The Book of Real-World Negotiations by Joshua N. Weiss

October 30, 2020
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We negotiate all the time. When it really matters it tends to be that we are in a situation that is new and different. It takes practise and experience to learn from mistakes.

Joshua N. Weiss has put together cases demonstrating different situation and how they were carried out. The stories vary from the outset and power dynamics but they resemble situations that you may face in the future.

One of the big learnings is that your mindset will define the way the negotiations will go and the expected outcomes. If you’re going in with the typical win-lose way of thinking it will limit your options.

A commonly held mistake is to consider negotiations as a process of compromising something of significant value for closing the deal. Weiss calls this type of negotiation the lazy approach.

A better approach is to split the difference where it’s possible to move forward and both parties are just a little bit unhappy.

A sad myth is a notion that you have to deceive or manipulate. This tries to find exploits for discomforting the other party and taking advantage of the situation. This is a very short-term view and you can expect to get payback later.

When you are considering negotiations as something that only weak parties do and you force your way thru it does not differ much from the previous conception.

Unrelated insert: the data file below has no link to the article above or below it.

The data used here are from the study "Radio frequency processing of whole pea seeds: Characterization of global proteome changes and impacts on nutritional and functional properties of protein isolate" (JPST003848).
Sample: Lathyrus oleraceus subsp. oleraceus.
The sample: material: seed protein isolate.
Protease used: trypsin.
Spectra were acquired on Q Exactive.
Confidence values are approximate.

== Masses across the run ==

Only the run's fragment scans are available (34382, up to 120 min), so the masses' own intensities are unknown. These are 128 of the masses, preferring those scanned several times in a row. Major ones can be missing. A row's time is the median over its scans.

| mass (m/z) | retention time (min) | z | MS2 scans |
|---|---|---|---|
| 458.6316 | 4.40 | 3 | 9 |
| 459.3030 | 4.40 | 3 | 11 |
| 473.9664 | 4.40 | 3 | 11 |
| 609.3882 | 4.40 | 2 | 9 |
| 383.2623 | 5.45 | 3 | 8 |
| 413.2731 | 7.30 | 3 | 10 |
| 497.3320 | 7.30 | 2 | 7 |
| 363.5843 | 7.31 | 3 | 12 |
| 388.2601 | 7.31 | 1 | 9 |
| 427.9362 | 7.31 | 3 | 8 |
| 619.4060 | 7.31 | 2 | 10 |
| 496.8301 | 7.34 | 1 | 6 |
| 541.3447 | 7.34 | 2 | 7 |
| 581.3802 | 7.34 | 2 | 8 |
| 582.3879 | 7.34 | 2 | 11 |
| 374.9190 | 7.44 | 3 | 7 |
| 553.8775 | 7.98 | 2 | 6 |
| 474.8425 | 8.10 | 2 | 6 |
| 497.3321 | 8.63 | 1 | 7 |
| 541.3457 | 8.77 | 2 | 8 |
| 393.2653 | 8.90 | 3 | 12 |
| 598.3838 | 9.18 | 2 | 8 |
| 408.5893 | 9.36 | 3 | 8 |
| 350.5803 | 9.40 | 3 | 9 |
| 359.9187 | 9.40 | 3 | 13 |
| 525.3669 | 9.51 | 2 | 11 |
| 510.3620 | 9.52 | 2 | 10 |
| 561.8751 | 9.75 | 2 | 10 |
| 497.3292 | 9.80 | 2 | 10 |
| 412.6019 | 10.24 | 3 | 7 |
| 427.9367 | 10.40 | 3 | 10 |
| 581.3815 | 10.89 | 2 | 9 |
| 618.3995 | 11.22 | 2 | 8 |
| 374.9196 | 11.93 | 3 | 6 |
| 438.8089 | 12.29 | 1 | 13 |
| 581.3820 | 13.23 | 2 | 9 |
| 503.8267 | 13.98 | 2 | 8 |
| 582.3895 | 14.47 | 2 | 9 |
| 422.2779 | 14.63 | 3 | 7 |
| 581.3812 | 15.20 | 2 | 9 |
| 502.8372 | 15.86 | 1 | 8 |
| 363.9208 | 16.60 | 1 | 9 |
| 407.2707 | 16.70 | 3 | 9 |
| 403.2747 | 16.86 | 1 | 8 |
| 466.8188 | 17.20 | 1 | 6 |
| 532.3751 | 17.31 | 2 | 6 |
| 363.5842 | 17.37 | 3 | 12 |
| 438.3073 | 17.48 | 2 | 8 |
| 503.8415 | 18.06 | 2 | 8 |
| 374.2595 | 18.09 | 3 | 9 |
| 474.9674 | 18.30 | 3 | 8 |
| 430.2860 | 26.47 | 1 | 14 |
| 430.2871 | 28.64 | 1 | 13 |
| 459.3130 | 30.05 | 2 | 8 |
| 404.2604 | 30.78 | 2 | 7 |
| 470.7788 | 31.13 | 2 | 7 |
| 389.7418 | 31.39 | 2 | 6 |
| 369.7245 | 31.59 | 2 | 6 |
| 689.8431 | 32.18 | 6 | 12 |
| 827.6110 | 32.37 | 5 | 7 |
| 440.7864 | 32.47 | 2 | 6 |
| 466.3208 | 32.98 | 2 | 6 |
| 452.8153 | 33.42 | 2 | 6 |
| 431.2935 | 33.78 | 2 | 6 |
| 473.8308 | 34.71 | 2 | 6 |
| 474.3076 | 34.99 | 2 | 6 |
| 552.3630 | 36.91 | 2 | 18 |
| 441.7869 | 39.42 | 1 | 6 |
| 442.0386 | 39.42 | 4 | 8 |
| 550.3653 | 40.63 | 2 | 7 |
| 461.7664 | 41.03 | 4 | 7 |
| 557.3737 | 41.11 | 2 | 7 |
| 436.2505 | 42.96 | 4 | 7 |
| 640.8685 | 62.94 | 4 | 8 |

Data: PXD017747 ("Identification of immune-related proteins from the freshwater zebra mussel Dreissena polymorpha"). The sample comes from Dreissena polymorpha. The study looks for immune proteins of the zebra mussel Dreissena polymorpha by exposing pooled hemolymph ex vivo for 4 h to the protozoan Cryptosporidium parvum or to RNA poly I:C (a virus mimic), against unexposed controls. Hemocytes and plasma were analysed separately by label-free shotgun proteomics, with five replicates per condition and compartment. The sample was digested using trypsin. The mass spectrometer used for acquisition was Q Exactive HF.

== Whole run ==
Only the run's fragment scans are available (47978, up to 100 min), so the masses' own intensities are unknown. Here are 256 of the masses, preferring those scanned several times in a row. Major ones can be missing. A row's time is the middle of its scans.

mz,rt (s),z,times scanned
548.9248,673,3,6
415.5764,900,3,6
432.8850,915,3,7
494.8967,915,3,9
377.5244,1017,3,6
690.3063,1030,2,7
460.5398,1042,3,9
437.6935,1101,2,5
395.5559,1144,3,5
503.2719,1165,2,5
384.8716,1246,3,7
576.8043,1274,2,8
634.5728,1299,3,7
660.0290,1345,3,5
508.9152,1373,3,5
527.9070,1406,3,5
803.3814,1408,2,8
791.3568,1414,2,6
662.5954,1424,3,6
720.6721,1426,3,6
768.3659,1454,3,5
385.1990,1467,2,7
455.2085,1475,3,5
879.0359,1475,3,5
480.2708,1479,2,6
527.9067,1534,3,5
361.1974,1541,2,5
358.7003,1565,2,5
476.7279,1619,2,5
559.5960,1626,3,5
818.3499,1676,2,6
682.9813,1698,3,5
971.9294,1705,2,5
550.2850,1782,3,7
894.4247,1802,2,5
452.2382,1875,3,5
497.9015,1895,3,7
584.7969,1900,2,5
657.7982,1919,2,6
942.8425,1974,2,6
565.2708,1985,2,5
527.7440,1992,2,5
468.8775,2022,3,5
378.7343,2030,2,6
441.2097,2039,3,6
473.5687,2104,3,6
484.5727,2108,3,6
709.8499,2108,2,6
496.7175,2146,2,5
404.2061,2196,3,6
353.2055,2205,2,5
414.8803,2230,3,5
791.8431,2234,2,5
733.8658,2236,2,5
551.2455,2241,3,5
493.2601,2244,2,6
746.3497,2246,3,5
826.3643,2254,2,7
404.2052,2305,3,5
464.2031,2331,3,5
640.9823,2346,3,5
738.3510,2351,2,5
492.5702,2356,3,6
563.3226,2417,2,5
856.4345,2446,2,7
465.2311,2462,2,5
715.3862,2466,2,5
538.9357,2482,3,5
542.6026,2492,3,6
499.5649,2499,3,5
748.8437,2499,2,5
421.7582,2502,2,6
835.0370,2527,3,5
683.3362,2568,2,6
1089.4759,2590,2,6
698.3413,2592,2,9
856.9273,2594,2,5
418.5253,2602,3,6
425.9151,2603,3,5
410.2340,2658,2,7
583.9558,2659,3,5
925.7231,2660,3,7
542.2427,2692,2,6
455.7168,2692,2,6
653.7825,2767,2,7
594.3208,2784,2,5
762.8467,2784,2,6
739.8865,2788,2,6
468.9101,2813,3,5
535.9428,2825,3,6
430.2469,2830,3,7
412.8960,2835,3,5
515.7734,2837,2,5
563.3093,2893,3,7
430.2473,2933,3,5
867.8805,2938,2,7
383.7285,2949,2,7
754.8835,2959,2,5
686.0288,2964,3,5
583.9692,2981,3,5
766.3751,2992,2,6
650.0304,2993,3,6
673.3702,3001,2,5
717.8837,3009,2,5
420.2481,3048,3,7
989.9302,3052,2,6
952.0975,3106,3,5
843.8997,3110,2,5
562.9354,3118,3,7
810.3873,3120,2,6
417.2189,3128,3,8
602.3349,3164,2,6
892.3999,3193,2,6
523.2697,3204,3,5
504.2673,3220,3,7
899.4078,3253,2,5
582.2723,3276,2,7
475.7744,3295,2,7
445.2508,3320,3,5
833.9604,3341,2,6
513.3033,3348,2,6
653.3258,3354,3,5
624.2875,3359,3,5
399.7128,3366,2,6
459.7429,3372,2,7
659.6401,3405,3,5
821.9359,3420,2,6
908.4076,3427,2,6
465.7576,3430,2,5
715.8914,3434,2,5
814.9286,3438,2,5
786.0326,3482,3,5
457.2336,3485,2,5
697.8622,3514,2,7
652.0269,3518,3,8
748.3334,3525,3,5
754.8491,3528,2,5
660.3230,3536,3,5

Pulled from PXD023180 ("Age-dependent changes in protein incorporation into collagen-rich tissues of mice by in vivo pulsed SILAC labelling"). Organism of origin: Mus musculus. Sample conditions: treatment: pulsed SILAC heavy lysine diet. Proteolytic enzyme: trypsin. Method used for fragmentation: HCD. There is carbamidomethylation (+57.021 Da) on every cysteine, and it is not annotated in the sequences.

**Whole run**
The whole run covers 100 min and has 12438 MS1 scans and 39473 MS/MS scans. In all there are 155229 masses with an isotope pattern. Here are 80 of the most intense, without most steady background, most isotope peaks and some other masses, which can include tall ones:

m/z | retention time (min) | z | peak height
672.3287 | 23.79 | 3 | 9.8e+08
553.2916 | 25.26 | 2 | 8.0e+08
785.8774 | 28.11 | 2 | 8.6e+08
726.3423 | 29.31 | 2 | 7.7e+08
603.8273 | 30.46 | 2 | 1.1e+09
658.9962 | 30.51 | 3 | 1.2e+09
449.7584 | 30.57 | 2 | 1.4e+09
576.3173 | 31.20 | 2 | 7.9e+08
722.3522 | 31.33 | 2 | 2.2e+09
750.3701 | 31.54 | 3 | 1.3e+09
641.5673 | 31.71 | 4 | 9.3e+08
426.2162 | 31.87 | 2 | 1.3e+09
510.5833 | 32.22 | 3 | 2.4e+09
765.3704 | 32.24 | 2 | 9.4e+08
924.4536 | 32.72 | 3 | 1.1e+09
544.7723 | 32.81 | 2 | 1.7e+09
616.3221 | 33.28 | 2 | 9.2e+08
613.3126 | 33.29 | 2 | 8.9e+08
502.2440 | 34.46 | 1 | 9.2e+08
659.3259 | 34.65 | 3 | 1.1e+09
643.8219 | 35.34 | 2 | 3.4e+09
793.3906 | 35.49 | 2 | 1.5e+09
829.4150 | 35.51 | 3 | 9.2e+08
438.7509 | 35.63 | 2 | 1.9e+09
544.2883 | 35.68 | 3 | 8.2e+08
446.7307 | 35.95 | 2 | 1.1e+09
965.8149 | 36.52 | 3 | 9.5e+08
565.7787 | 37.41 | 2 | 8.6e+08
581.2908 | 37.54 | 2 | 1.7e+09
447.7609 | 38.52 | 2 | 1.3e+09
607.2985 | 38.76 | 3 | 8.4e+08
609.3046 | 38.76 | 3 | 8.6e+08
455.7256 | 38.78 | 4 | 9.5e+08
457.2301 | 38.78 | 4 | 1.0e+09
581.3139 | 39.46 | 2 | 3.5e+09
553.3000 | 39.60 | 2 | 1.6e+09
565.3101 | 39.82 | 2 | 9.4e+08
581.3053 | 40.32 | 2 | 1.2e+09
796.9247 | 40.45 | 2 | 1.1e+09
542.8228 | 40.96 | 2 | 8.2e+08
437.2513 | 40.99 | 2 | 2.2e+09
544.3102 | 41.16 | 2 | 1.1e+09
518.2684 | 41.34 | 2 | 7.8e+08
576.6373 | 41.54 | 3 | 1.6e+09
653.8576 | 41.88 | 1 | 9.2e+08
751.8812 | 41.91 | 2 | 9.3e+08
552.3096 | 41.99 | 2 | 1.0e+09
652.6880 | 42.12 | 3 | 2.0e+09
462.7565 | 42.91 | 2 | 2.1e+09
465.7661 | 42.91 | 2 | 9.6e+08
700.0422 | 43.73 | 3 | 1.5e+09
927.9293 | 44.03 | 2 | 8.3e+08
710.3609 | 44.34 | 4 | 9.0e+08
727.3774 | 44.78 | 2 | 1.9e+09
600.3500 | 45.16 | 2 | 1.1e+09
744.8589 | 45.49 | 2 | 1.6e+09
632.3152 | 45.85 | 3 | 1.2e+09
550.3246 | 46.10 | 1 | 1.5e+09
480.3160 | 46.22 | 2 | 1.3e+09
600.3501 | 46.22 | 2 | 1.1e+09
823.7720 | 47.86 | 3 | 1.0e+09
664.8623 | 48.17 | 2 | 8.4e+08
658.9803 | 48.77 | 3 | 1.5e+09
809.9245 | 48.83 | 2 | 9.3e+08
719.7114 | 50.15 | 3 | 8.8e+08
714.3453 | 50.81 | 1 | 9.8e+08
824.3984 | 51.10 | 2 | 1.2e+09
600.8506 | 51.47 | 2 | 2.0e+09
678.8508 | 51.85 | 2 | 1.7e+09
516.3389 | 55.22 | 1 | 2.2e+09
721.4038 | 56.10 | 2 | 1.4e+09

If you’re having a long-term relationship you tend to be careful not crossing the fine-line where you permanently damage the relationship. Getting it all for short-term gains, even if you could, at the expense of the long-term is very short-term thinking that does not forecast a lasting relationship.

The book presents five principals that guide you through the process. You start by investing in preparation and not planning. The latter is a rigid and closed-mindset approach that has difficulties to adapt to the changes and requirements of the actual negotiation.

The second principle talks about approaching with a mutual gains mindset that cultivates the relationship. You will need all the goodwill when things get tough.

If you have ever been in a tough spot creative problem solving comes handy when you are really committed to finishing with a successful outcome. Creative problem solving is not compromising where the focus is finding a solution (any really just to move on). Creative problem solving circumvents the roadblocks and looks the real objectives from an entirely different, unexpected perspective.

Managing emotions plays a huge role and the better you can handle yours but even your counterparty’s emotions more effective your process becomes.

The final principal reminds to look for hidden dimensions that are not spoken about but influence or even drive the real objectives.

Each case example describes the situation, walks through the negotiation process and outlines the lessons learned. They also introduce valuable concept such as Post Settlement Settlement by professor Howard Raiffa where after you have reached an agreement you ask a simple question: “Is there any way that we can make this agreement better for both of us?”

By revising the new agreement you may be surprised to find that there are still benefits that have not been materialised and additional value could be gained by implementing them as well.

If you’re not familiar with ZOPA (zone of possible agreement) and BATNA (best alternative to a negotiated agreement) maybe it’s time to brush-up your negotiation skills?